So break the bread and pour the wine
I need no blessings but I’m counting mine
Life is much more than money buys
When I see the faith in my children’s eyes
I cannot claim to be brilliant enough to have written the above stanza, it’s from the last David Gilmour LP On an Island . It’s perhaps my favorite tune of his from the disc – which is quite brilliant – because of it’s off-time vocals and on-time refrain. That, and it’s David Freaking Gilmour.
But the stanza is the inspiration that sparked me tonight. I don’t know the man’s motivations for the writing. After all, being a key member of the band Pink Floyd and touring the nation to screaming fans in arenas, he’s not hurting for cash. He lives on a boat in England . . . that’s equivalent to a mansion on the water. Calm enough the recorded On an Island on it.
But I listen to that song and it’s strangely appropriate. People tend to look at me a bit cockeyed when I say we are doing well, that we’re counting our blessings . . . because we really do have them.
After the first few weeks last year the kids were motivation. They were in need of strong people and I relied a lot on my folks. After that, I took on the role of being both parents and it seemed to work. It wasn’t easy, nor was enjoyable a lot of the time. But slowly, over the course of the last year, I’ve seen those four kids move from motivation to . . . well . . . blessings. I’m not being religious in my tone here, I’m being a proud Dad.
Noah used to be the complaining-est, grumpiest, most spoiled kid on the planet. He wanted his way or he screamed. When he screamed it drove his Mom and Grandma nuts until they caved in and he got his way. Now, however, he’s much more agreeable. Sure, he likes to be the center of attention. He likes to put his nose where it doesn’t belong. He asked – incessantly – for things he wants. Still does. But when he’s told “no” there’s no more tantrum. No screaming. He likes to help and do his chores.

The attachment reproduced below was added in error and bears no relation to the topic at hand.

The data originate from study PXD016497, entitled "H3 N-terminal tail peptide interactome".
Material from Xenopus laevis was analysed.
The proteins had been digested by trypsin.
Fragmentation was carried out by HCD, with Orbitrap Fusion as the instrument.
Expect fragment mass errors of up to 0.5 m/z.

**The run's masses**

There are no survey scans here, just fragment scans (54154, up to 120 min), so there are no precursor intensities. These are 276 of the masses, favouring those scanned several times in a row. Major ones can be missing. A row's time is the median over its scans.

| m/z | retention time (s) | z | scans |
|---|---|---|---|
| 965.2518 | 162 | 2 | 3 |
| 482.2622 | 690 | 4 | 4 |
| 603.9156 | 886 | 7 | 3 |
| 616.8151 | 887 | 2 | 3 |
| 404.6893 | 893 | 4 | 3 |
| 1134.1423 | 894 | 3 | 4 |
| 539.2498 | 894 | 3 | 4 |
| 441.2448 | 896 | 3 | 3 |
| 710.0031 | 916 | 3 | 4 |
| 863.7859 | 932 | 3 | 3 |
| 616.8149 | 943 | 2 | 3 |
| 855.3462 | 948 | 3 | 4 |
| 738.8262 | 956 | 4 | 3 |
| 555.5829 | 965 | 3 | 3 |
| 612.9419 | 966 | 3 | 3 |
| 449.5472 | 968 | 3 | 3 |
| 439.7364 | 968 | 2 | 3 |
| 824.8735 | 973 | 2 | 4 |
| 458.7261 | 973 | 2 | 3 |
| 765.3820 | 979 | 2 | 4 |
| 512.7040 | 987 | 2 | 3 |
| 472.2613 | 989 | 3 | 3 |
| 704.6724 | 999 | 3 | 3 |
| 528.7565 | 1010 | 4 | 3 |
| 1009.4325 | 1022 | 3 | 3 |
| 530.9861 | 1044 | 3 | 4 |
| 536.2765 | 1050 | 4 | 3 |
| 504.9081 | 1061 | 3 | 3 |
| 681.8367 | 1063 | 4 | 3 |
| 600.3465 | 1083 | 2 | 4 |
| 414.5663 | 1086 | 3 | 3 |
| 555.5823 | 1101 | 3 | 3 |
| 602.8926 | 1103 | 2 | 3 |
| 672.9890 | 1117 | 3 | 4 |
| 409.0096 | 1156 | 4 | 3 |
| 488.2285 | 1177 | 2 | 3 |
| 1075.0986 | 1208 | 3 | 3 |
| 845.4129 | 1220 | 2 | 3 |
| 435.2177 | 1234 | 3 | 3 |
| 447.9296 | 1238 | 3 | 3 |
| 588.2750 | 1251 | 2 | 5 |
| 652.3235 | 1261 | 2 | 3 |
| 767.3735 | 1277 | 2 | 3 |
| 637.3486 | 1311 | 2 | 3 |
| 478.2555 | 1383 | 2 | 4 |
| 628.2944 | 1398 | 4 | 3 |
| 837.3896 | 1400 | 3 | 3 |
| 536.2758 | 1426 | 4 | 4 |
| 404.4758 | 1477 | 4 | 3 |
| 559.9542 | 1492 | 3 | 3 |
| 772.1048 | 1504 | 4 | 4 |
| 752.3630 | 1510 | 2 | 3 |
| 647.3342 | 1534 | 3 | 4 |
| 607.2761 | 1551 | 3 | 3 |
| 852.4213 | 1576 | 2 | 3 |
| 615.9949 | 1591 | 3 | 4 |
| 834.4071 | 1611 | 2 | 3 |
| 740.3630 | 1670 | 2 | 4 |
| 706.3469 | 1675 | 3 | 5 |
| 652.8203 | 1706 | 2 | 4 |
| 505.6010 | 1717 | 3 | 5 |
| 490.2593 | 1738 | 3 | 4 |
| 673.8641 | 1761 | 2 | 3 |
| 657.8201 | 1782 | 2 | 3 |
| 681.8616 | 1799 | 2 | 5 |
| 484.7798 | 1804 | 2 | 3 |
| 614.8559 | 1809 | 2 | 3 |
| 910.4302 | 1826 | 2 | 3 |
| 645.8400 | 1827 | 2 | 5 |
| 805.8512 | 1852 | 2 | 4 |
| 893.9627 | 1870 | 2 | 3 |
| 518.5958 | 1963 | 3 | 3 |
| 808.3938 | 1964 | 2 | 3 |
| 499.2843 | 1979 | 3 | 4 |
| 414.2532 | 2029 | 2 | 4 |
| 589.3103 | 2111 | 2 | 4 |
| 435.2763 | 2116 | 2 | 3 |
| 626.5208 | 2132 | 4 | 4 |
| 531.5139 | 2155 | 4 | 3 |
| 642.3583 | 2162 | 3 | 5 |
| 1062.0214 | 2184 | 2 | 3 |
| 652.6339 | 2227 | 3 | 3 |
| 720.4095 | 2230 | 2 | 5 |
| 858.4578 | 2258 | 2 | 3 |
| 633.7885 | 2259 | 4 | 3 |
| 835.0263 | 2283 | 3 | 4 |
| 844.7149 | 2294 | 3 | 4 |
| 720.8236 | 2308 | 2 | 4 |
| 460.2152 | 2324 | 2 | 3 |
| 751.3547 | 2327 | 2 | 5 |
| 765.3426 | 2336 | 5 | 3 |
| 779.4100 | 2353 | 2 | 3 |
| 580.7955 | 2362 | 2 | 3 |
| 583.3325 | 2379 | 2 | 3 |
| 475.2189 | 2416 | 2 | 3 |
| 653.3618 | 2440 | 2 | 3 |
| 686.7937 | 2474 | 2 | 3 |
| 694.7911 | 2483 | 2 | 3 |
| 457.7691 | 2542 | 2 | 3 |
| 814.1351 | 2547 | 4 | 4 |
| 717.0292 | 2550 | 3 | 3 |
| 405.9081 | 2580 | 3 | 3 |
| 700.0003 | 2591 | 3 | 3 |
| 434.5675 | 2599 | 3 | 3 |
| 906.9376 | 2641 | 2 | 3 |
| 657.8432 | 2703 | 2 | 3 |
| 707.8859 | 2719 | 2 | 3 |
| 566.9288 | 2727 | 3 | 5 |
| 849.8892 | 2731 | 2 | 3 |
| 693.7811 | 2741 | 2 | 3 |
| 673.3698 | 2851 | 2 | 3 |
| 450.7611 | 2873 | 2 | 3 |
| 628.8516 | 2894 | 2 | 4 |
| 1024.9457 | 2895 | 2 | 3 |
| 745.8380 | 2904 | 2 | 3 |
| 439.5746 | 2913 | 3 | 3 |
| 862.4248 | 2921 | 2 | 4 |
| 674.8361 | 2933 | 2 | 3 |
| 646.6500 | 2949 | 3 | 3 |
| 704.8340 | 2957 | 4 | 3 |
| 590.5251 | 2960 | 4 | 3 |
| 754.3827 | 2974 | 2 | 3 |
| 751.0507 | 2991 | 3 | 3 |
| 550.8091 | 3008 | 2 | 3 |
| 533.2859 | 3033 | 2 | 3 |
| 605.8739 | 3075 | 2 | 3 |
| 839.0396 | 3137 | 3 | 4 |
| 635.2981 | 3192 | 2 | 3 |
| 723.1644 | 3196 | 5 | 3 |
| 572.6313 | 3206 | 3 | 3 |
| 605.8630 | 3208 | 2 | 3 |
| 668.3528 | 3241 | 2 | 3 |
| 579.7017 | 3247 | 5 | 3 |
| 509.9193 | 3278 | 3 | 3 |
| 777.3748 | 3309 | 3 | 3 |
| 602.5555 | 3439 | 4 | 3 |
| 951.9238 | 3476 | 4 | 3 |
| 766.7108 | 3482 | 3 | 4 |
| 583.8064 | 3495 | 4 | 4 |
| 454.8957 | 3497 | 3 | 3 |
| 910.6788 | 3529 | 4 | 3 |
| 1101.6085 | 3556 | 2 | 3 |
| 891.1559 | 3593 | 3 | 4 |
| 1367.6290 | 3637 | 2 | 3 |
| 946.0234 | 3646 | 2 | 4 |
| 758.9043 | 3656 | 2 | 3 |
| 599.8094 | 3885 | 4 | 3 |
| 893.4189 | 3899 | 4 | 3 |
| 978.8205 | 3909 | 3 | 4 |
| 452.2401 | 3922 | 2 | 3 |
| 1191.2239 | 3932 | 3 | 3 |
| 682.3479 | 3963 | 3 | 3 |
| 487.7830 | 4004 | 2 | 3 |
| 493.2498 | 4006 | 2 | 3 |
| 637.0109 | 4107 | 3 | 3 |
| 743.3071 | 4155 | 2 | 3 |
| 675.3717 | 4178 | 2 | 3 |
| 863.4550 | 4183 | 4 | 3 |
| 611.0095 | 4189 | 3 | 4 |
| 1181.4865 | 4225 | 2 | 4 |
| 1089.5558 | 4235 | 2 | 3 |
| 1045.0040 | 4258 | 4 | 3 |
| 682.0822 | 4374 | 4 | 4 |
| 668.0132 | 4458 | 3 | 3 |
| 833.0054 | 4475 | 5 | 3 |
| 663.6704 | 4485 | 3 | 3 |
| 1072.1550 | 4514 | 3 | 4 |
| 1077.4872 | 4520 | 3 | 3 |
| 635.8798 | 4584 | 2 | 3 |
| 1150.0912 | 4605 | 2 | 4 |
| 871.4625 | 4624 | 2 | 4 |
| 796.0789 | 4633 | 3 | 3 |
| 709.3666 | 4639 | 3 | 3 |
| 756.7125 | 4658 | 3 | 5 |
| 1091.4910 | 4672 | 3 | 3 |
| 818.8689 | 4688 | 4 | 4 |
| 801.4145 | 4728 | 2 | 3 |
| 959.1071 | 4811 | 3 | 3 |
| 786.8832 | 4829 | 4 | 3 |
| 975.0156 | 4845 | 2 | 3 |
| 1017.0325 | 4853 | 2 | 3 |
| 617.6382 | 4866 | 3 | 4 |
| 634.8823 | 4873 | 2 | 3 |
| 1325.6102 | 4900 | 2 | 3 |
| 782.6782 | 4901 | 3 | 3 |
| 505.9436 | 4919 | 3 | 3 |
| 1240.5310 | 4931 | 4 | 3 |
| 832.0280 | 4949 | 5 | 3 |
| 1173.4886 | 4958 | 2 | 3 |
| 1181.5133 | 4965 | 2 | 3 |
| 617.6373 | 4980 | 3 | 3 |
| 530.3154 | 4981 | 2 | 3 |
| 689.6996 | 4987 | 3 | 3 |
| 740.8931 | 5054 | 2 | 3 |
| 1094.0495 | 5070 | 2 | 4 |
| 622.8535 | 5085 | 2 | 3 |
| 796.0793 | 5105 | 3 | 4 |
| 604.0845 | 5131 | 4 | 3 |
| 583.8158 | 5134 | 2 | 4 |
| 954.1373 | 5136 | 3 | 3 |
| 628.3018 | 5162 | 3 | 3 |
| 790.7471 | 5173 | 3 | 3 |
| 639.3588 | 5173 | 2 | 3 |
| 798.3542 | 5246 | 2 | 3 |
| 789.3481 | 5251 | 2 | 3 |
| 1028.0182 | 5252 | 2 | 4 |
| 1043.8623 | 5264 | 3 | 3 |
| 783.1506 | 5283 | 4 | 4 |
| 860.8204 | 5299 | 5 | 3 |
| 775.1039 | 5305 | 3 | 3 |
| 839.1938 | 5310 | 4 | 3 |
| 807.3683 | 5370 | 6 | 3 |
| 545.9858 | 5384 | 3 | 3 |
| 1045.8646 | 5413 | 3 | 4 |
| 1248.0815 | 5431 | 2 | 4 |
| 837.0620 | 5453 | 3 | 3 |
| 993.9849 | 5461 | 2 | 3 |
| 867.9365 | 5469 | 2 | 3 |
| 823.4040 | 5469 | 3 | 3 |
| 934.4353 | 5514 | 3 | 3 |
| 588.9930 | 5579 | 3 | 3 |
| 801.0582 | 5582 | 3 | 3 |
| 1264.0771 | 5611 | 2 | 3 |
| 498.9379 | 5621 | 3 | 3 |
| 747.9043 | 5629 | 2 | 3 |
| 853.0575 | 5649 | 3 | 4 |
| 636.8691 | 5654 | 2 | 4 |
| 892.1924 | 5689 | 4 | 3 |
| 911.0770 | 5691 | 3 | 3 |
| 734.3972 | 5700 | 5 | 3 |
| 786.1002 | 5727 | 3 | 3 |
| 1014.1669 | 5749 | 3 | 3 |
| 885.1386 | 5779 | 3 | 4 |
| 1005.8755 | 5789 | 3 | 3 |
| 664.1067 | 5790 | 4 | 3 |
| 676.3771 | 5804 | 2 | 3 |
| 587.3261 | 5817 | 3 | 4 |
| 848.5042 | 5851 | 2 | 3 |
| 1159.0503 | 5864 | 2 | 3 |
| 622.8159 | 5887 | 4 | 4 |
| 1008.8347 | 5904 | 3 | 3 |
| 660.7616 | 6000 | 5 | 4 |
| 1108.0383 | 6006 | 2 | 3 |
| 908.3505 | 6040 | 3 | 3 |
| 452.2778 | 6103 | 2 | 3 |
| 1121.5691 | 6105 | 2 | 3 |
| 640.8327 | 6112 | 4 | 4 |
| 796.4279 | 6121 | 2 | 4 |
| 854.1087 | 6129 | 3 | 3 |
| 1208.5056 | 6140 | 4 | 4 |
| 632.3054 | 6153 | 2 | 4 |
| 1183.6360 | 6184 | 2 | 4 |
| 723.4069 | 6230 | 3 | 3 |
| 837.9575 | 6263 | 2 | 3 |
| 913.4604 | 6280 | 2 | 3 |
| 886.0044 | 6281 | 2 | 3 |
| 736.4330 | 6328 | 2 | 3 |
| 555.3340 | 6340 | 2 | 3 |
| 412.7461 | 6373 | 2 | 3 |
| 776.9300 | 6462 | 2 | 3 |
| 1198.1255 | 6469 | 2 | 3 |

Hannah was Andrea’s little girl. She didn’t like being girly. She didn’t like dresses. Still doesn’t. She didn’t like hanging out with her Dad. We didn’t play favorites, not at all. We tried our hardest to treat each of them the same. But what we didn’t do was try to interrupt that. Hannah had a hard time and I went crazy over the last year trying to keep the girl on-track. But now . . . while she won’t do her chores without incessant complaint from me . . . she hugs me the moment I’m home. She checks her homework. She plays guitar. It’s a big shift and a big change for a little girl so hurt.
Sam . . . he was always the flirt, the funloving kid. When I’d sit next to my wife he’d muscle his way between us to be by his Mom. He hugged and loved me, but he favored the girls in the house. After he lost his Mom he grew reserved, quiet and withdrawn. He spent excessive amounts of time in rooms away from the rest of us. He wasn’t the Samwise we all knew. Now, though, he comes and stands in front of me, looks up and says: “hug?” Then throws his arms around me. He makes sure we’re all together. Every 15 minutes he checks to make sure I’m here and when I say “yeah, Sam?” I hear: “love you!” and the scurrying feet of him going back to his room.
Abbi had the biggest change, though much of it is due to age. She’s the girly girl. She faced no dates for dances and no boyfriend and breaking up over text the month her Mom died. She picks up the kids and figured out ways to get them home during her drama practices. Where before she clashed and fought the tide she now sees she has to ride it sometimes to get by. She’s about to leave home in less than a year so and she’s stressed, but she holds court over her siblings like she has authority. Funny thing is they actually believe she has it. She’s not mothering them, she’s protecting them. I remind them and her who’s the parental authority here.
We have a roof. We have food, we get by. Sure, college is on its way. I don’t pretend that doesn’t stress me out. I do, however, know that my kids spend time with me. I don’t look at them with sadness. I don’t see us as broken any more. Sure, we were. But we’re not lost. What we are is . . . well . . . blessed.
So break the bread and pour the wine.